It is easy sport to criticize the Delaware takeover cases as inconsistent with the empirical evidence, each other, and a sensible allocation of power between managers and shareholders. We in fact believe all of these things. Here, however, we offer a more sympathetic account of the core Delaware takeover cases. We argue that they reflect an often unstated "hidden value" model, in which a firm's true value is visible to corporate directors but not to shareholders or potential acquirers. We explore the assumptions needed to make the hidden value model internally consistent, and contrast those assumptions to those that underlie to a "visible value" model in which shareholders and potential acquirers are well informed about firm value or can be made so through disclosure by the target's board. (One outcome of carefully stating the hidden value model 's assumptions is to expose the model's problems.) We also address and reject a "control premium" theory, sometimes invoked by the Delaware courts, in which control is a corporate asset that the law protects by imposing Revlon duties on the target's board. Assuming that the Delaware courts continue to embrace hidden value, we argue that takeover decisions should, at a minimum, be governed by a bilateral decision-making structure, in which a target board's initial decision to approve an acquisition, block a takeover bid, or choose one bidder over another must be approved or rejected by share-holders. Under this approach, target boards could adopt modest deal protections and say "no" to a takeover bid by adopting a poison pill, but could not say "never" by using a staggered board to block a bid after the bidder wins a proxy contest. The courts must also strictly limit efforts by target boards to stuff the ballot box or otherwise alter shareholder vote outcomes.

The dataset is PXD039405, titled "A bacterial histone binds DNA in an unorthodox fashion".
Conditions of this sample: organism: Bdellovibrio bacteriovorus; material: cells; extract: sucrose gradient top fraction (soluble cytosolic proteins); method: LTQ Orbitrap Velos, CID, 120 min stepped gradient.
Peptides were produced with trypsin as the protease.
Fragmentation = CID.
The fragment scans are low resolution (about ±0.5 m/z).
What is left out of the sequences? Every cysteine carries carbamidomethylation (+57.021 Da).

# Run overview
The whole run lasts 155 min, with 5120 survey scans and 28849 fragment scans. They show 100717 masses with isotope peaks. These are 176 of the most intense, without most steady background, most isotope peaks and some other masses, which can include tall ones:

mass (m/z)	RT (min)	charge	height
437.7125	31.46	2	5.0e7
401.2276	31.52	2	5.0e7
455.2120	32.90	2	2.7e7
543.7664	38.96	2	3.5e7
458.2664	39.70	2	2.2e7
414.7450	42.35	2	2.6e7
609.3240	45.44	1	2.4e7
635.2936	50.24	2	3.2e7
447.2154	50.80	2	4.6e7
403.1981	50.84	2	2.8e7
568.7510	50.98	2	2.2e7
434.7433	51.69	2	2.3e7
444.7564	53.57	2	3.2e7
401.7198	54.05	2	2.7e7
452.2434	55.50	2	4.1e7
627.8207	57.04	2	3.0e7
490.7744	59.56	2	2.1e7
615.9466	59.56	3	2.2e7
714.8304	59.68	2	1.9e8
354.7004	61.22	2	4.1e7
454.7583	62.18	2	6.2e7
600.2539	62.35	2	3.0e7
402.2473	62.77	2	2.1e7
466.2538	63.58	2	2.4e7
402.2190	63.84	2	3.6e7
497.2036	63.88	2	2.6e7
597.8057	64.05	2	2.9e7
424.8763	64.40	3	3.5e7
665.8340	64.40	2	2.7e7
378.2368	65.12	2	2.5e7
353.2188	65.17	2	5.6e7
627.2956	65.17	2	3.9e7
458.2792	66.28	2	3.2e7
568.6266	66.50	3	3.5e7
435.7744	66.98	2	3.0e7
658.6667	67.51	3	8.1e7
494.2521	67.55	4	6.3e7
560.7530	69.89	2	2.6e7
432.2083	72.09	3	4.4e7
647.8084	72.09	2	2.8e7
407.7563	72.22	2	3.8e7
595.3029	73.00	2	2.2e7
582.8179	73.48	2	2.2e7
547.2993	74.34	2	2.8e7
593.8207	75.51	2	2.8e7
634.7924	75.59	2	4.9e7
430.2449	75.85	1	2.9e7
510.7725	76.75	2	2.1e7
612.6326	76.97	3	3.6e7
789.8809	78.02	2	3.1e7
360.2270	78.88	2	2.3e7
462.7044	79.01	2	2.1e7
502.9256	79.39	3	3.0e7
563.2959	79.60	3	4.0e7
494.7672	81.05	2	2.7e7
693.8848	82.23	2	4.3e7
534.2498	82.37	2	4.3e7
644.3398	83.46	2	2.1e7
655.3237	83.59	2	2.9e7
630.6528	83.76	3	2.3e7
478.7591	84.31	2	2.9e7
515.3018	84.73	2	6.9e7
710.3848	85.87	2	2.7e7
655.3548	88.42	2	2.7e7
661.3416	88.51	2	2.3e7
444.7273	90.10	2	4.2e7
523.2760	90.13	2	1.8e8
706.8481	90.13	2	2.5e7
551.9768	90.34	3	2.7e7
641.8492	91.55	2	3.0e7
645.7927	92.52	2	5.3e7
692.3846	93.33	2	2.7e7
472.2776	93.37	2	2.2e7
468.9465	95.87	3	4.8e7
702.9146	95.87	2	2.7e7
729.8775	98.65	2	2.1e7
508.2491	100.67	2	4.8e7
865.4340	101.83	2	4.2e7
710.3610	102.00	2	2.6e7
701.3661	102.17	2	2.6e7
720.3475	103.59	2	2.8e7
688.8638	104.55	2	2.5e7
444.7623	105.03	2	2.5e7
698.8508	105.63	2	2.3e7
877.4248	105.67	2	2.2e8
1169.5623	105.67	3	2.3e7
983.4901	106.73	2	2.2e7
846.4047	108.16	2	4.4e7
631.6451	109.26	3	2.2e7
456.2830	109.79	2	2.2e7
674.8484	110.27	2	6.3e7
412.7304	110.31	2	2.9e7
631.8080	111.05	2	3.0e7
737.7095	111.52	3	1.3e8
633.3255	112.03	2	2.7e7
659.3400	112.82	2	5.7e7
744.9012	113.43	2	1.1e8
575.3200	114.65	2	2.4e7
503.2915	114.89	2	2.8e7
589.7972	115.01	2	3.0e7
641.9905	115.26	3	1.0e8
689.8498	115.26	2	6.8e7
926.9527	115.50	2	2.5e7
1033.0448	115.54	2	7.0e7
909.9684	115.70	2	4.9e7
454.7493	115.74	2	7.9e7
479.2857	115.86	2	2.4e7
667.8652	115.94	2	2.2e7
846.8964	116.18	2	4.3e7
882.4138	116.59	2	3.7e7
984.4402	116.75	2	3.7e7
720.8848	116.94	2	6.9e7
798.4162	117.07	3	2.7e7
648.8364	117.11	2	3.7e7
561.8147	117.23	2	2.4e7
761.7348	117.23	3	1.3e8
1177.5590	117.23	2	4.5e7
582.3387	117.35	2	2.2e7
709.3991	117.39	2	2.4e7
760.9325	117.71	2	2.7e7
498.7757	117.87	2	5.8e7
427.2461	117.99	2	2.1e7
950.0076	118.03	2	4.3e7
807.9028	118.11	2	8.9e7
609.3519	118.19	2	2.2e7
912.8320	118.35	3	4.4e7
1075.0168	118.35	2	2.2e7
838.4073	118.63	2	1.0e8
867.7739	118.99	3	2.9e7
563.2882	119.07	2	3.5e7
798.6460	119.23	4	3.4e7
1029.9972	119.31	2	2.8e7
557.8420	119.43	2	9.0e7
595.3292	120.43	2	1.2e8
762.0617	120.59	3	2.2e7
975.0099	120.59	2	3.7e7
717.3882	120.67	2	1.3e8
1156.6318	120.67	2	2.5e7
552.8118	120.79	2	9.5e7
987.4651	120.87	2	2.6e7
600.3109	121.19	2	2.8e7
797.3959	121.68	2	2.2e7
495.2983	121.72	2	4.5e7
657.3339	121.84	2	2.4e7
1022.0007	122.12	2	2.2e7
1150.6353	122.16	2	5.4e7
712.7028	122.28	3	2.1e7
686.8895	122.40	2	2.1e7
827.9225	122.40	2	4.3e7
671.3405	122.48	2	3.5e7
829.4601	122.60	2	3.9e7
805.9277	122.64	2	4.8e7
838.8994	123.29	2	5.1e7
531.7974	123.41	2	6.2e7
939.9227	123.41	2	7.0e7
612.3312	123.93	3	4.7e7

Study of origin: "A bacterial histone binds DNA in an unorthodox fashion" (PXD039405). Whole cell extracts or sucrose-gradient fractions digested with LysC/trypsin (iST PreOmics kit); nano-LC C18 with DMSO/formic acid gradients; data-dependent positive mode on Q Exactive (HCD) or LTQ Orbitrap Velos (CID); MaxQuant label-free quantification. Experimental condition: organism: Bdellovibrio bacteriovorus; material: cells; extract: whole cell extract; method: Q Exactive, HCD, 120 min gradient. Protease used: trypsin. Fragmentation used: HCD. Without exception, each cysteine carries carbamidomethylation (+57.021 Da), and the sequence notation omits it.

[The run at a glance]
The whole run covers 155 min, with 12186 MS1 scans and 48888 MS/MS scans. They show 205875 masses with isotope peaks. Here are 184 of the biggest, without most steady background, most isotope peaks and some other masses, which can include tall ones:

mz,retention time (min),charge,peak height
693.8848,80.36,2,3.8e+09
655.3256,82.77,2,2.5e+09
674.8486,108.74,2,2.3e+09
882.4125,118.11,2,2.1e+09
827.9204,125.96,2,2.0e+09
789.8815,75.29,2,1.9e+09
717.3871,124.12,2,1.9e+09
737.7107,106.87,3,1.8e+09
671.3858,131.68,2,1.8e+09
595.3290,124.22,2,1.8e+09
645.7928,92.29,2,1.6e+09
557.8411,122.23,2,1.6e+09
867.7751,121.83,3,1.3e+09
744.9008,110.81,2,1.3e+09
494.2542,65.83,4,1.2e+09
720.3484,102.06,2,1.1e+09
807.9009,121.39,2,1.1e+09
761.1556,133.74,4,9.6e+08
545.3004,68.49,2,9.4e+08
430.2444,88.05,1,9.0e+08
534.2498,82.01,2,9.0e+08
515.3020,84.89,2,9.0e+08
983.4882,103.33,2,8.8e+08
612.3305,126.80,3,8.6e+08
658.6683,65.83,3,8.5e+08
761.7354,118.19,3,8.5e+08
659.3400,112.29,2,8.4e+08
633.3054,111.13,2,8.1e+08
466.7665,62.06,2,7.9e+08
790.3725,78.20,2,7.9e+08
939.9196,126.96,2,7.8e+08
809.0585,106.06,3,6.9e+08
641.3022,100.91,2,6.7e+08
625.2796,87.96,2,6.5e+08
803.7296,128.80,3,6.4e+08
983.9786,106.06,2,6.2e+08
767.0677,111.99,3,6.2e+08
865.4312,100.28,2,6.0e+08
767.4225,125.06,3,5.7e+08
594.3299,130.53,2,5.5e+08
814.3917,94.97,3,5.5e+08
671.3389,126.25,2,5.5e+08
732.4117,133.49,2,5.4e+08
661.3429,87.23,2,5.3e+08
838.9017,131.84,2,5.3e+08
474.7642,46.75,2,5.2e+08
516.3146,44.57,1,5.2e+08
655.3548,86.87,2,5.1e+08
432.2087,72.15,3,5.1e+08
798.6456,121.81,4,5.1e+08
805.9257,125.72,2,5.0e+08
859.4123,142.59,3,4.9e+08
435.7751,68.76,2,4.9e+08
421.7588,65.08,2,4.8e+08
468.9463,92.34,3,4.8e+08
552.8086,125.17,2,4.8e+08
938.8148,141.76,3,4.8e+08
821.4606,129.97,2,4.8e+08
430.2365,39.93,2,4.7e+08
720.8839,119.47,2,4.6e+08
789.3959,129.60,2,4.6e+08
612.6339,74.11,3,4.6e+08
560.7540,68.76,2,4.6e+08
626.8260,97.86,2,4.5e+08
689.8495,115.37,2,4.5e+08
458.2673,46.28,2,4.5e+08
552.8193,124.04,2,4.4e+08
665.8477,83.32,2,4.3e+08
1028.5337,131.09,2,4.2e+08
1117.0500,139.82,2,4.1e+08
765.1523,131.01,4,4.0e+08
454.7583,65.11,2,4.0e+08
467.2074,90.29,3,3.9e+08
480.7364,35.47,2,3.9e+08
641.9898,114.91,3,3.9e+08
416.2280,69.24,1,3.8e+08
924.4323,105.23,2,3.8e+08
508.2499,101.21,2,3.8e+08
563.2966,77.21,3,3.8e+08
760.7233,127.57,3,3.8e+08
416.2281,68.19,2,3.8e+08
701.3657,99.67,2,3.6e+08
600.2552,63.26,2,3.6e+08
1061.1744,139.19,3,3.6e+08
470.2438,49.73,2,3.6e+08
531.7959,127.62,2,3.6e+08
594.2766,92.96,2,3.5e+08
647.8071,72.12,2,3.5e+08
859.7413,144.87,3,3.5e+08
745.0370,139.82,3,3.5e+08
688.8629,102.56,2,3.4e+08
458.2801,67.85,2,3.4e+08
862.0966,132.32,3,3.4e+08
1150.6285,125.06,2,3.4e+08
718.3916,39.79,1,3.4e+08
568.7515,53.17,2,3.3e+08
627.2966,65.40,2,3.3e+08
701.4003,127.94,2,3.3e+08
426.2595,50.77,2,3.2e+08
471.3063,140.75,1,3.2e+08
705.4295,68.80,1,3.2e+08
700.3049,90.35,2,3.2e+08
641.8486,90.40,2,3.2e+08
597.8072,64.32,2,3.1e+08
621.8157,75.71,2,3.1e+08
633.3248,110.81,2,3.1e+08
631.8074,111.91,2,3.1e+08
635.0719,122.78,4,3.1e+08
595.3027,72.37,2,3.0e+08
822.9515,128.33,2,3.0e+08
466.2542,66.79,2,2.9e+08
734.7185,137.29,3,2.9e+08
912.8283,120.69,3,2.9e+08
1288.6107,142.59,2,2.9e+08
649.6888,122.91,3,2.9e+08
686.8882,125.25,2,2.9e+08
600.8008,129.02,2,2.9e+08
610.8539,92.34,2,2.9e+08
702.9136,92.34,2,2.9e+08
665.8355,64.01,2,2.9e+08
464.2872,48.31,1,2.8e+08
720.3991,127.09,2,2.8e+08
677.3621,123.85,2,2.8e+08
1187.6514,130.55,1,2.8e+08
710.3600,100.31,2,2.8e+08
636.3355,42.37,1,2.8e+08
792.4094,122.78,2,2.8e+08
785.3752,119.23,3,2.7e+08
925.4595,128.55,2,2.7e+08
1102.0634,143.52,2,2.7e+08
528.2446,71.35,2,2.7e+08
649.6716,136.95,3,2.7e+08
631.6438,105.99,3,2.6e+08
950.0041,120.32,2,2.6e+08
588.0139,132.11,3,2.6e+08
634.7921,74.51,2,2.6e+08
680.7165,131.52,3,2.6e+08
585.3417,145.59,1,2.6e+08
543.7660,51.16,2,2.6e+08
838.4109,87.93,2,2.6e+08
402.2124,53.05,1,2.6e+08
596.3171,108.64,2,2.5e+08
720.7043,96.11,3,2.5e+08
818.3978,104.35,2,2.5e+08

|Original language||English (US)|
|Number of pages||45|
|Journal||Northwestern University Law Review|
|State||Published - Dec 1 2002|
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